I am pleased with the results and hope the film will find its audience.

Thanks to everyone involved.

Sincerely,
Matias Masucci

Philosophy: Who Needs It by Ayn Rand

I came across this speech given by Ayn Rand at the United States Military Academy on March 6, 1974. It argues that philosophy plays a central role in all human activities, that every action or thought has at its root certain assumptions, and that humans need to examine those assumptions to live a full, meaningful life. Below is the full text.

Since I am a fiction writer, let us start with a short short story. Suppose that you are an astronaut whose spaceship gets out of control and crashes on an unknown planet. When you regain consciousness and find that you are not hurt badly, the first three questions in or mind would be: Where am I? How can I discover it? What should I do?

You see unfamiliar vegetation outside, and there is air to breathe; the sunlight seems paler than you remember it and colder. You turn to look at the sky, but stop. You are struck by a sudden feeling: if you don’t look, you won’t have to know that you are, perhaps, too far from the earth and no return is possible; so long as you don’t know it, you are free to believe what you wish–and you experience a foggy, pleasant, but somehow guilty, kind of hope.

You turn to your instruments: they may be damaged, you don’t know how seriously. But you stop, struck by a sudden fear: how can you trust these instruments? How can you be sure that they won’t mislead you? How can you know whether they will work in a different world? You turn away from the instruments.

Now you begin to wonder why you have no desire to do anything. It seems so much safer just to wait for something to turn up somehow; it is better, you tell yourself, not to rock the spaceship. Far in the distance, you see some sort of living creatures approaching; you don’t know whether they are human, but they walk on two feet. They, you decide, will tell you what to do.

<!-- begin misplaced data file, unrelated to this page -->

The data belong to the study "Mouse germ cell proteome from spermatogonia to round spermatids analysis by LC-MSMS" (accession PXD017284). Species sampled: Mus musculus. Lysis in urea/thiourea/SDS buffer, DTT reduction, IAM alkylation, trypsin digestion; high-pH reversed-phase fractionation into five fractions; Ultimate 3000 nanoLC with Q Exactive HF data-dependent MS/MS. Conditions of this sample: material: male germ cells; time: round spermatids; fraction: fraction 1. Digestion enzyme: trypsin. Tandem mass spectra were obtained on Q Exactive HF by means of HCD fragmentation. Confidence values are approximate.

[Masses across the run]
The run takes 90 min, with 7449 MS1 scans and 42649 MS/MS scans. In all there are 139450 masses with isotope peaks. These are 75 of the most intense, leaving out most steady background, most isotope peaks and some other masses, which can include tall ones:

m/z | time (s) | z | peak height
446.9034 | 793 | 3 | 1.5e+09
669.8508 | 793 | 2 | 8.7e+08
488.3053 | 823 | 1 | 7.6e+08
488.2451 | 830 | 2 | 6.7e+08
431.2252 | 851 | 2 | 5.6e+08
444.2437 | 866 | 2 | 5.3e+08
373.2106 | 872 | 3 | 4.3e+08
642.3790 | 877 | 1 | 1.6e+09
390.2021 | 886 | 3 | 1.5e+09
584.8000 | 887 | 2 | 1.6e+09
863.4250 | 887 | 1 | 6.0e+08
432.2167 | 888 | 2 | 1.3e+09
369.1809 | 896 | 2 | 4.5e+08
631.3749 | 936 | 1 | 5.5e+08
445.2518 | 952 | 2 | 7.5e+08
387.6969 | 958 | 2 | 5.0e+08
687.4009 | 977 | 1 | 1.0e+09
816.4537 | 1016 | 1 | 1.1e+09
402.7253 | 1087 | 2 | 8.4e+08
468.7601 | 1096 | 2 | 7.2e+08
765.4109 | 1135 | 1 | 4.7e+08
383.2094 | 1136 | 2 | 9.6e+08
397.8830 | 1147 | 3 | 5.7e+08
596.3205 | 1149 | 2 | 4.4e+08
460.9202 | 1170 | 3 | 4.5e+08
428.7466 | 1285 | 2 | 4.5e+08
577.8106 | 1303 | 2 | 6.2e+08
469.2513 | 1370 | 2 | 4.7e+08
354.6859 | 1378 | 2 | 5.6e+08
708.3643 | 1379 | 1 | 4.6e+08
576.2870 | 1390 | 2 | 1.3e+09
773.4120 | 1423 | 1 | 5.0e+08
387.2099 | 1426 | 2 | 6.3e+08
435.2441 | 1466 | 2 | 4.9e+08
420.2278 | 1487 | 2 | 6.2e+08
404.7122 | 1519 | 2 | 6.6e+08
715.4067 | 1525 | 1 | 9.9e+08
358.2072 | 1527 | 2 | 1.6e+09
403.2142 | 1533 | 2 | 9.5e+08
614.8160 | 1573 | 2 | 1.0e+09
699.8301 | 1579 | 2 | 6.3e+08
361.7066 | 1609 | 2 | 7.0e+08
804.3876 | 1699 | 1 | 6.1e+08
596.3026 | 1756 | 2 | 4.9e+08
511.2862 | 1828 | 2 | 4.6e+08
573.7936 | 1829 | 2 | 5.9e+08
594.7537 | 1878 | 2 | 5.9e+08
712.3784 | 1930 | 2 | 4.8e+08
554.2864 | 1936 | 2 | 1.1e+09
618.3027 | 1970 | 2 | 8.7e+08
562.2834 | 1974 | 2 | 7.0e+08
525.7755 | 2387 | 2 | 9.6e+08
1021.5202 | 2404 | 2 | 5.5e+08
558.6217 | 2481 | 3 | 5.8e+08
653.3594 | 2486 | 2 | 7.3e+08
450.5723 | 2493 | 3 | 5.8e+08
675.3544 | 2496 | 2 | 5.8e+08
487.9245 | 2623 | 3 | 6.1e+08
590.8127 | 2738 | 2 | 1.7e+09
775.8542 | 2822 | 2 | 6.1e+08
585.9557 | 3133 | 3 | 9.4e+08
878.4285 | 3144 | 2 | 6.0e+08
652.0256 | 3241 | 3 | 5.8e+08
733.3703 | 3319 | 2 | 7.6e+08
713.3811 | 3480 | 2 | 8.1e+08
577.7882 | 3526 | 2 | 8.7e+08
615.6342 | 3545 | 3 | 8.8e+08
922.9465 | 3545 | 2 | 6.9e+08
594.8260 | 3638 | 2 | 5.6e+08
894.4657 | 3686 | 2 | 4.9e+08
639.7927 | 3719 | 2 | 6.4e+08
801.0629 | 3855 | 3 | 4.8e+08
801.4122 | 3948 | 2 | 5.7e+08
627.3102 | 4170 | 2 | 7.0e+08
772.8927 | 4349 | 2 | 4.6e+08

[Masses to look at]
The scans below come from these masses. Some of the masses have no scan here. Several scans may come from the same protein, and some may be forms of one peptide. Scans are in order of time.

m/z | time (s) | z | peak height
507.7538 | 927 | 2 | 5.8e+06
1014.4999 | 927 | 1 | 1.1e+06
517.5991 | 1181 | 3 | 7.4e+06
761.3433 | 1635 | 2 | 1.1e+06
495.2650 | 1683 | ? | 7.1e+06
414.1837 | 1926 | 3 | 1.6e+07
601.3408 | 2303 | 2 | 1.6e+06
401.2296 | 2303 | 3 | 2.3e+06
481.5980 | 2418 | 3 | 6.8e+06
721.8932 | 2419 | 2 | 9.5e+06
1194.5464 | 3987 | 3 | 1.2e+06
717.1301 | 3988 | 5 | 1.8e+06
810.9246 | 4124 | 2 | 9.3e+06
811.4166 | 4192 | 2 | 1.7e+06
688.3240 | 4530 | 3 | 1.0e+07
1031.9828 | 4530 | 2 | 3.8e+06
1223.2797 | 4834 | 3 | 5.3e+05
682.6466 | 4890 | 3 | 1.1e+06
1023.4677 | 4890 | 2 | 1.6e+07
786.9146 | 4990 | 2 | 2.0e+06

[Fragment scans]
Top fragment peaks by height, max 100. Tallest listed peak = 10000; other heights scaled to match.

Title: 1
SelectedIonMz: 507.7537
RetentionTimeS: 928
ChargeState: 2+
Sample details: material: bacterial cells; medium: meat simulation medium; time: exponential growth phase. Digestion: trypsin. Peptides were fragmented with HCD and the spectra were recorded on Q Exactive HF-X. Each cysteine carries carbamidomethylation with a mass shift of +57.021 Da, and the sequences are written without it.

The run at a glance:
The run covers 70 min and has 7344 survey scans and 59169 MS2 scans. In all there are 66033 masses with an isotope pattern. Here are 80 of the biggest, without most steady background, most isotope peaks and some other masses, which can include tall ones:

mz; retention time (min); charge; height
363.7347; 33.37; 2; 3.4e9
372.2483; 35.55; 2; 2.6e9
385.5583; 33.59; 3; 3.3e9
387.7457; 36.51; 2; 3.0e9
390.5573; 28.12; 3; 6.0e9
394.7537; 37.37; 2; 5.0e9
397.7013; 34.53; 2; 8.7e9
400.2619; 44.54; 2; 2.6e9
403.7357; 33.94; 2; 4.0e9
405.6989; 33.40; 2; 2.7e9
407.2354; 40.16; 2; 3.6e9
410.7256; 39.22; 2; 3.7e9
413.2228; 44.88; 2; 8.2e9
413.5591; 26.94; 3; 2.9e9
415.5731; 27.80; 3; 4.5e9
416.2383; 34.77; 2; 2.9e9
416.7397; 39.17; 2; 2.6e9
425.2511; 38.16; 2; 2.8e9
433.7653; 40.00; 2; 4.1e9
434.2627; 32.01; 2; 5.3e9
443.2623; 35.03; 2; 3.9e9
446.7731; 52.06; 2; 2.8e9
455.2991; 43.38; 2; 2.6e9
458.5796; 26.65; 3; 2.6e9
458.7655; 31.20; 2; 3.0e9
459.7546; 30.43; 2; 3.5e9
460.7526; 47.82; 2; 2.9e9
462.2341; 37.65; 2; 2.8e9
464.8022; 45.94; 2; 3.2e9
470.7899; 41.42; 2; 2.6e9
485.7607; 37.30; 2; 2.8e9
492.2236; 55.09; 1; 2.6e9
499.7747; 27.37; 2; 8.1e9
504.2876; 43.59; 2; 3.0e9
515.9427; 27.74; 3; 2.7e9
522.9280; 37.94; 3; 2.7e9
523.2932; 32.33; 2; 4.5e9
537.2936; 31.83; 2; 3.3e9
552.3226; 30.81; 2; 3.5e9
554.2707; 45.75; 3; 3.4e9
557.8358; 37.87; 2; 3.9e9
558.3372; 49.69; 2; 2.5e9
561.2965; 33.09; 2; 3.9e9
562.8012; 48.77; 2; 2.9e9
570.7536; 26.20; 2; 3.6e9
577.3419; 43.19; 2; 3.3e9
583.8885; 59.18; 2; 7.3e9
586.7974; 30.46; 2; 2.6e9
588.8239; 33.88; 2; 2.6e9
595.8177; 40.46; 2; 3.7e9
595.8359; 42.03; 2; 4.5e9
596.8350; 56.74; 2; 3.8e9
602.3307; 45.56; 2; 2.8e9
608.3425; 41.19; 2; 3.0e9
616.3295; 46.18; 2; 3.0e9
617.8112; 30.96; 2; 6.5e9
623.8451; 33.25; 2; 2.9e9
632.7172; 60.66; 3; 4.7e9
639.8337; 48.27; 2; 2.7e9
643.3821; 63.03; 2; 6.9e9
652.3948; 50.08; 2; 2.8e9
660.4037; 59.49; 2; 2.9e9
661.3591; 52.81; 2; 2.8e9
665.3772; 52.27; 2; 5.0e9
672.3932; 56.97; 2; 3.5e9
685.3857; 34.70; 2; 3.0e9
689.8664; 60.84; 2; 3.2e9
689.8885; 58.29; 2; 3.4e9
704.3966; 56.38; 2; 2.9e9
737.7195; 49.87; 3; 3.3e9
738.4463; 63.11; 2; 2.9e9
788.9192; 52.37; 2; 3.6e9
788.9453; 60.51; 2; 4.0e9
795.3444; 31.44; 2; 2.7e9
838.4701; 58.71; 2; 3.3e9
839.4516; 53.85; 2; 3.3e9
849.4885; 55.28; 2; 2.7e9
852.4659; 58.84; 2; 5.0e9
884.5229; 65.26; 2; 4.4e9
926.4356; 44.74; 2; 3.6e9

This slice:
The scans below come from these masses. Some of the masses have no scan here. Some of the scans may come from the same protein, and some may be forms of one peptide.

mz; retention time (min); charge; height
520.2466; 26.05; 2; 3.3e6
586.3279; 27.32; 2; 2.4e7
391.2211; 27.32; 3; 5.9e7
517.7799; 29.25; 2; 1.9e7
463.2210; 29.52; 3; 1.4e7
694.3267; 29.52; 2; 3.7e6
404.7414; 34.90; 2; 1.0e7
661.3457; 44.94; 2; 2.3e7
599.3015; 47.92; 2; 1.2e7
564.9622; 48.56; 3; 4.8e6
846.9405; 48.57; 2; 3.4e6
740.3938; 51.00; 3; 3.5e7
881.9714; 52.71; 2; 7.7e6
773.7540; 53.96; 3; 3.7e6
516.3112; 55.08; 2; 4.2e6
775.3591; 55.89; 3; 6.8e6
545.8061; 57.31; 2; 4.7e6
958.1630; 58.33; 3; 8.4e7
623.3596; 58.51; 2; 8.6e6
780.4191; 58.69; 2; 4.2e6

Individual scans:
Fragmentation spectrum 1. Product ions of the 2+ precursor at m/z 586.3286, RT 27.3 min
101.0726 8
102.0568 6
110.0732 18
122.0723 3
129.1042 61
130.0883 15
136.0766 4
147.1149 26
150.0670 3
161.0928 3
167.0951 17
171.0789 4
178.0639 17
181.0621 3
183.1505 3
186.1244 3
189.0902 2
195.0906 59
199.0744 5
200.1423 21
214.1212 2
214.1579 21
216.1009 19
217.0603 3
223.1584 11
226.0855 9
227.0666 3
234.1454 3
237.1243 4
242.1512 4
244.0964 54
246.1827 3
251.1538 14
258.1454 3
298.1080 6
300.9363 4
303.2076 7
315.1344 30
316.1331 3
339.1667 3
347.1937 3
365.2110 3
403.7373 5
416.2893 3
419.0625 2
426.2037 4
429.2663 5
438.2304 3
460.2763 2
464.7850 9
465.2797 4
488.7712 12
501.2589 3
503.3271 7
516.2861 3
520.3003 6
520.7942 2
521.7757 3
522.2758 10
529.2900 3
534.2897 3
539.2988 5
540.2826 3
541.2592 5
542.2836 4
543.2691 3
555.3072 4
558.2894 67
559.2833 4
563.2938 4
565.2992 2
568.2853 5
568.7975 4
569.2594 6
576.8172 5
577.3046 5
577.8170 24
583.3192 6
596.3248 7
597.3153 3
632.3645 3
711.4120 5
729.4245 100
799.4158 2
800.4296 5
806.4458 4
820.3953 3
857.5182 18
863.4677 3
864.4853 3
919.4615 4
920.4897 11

You are never heard from again.

This is fantasy, you say? You would not act like that and no astronaut ever would? Perhaps not. But this is the way most men live their lives, here, on earth.

Most men spend their days struggling to evade three questions, the answers to which underlie man’s every thought, feeling and action, whether he is consciously aware of it or not: Where am I? How do I know it? What should I do?

Continue reading Philosophy: Who Needs It by Ayn Rand

Thinking For Oneself by Arthur Schopenhauer

On Thinking For Oneself by Arthur Schopenhauer (1851)

A library may be very large; but if it is in disorder, it is not so useful as one that is small but well arranged. In the same way, a man may have a great mass of knowledge, but if he has not worked it up by thinking it over for himself, it has much less value than a far smaller amount which he has thoroughly pondered. For it is only when a man looks at his knowledge from all sides, and combines the things he knows by comparing truth with truth, that he obtains a complete hold over it and gets it into his power. A man cannot turn over anything in his mind unless he knows it; he should, therefore, learn something; but it is only when he has turned it over that he can be said to know it.

Continue reading Thinking For Oneself by Arthur Schopenhauer

by Matias Masucci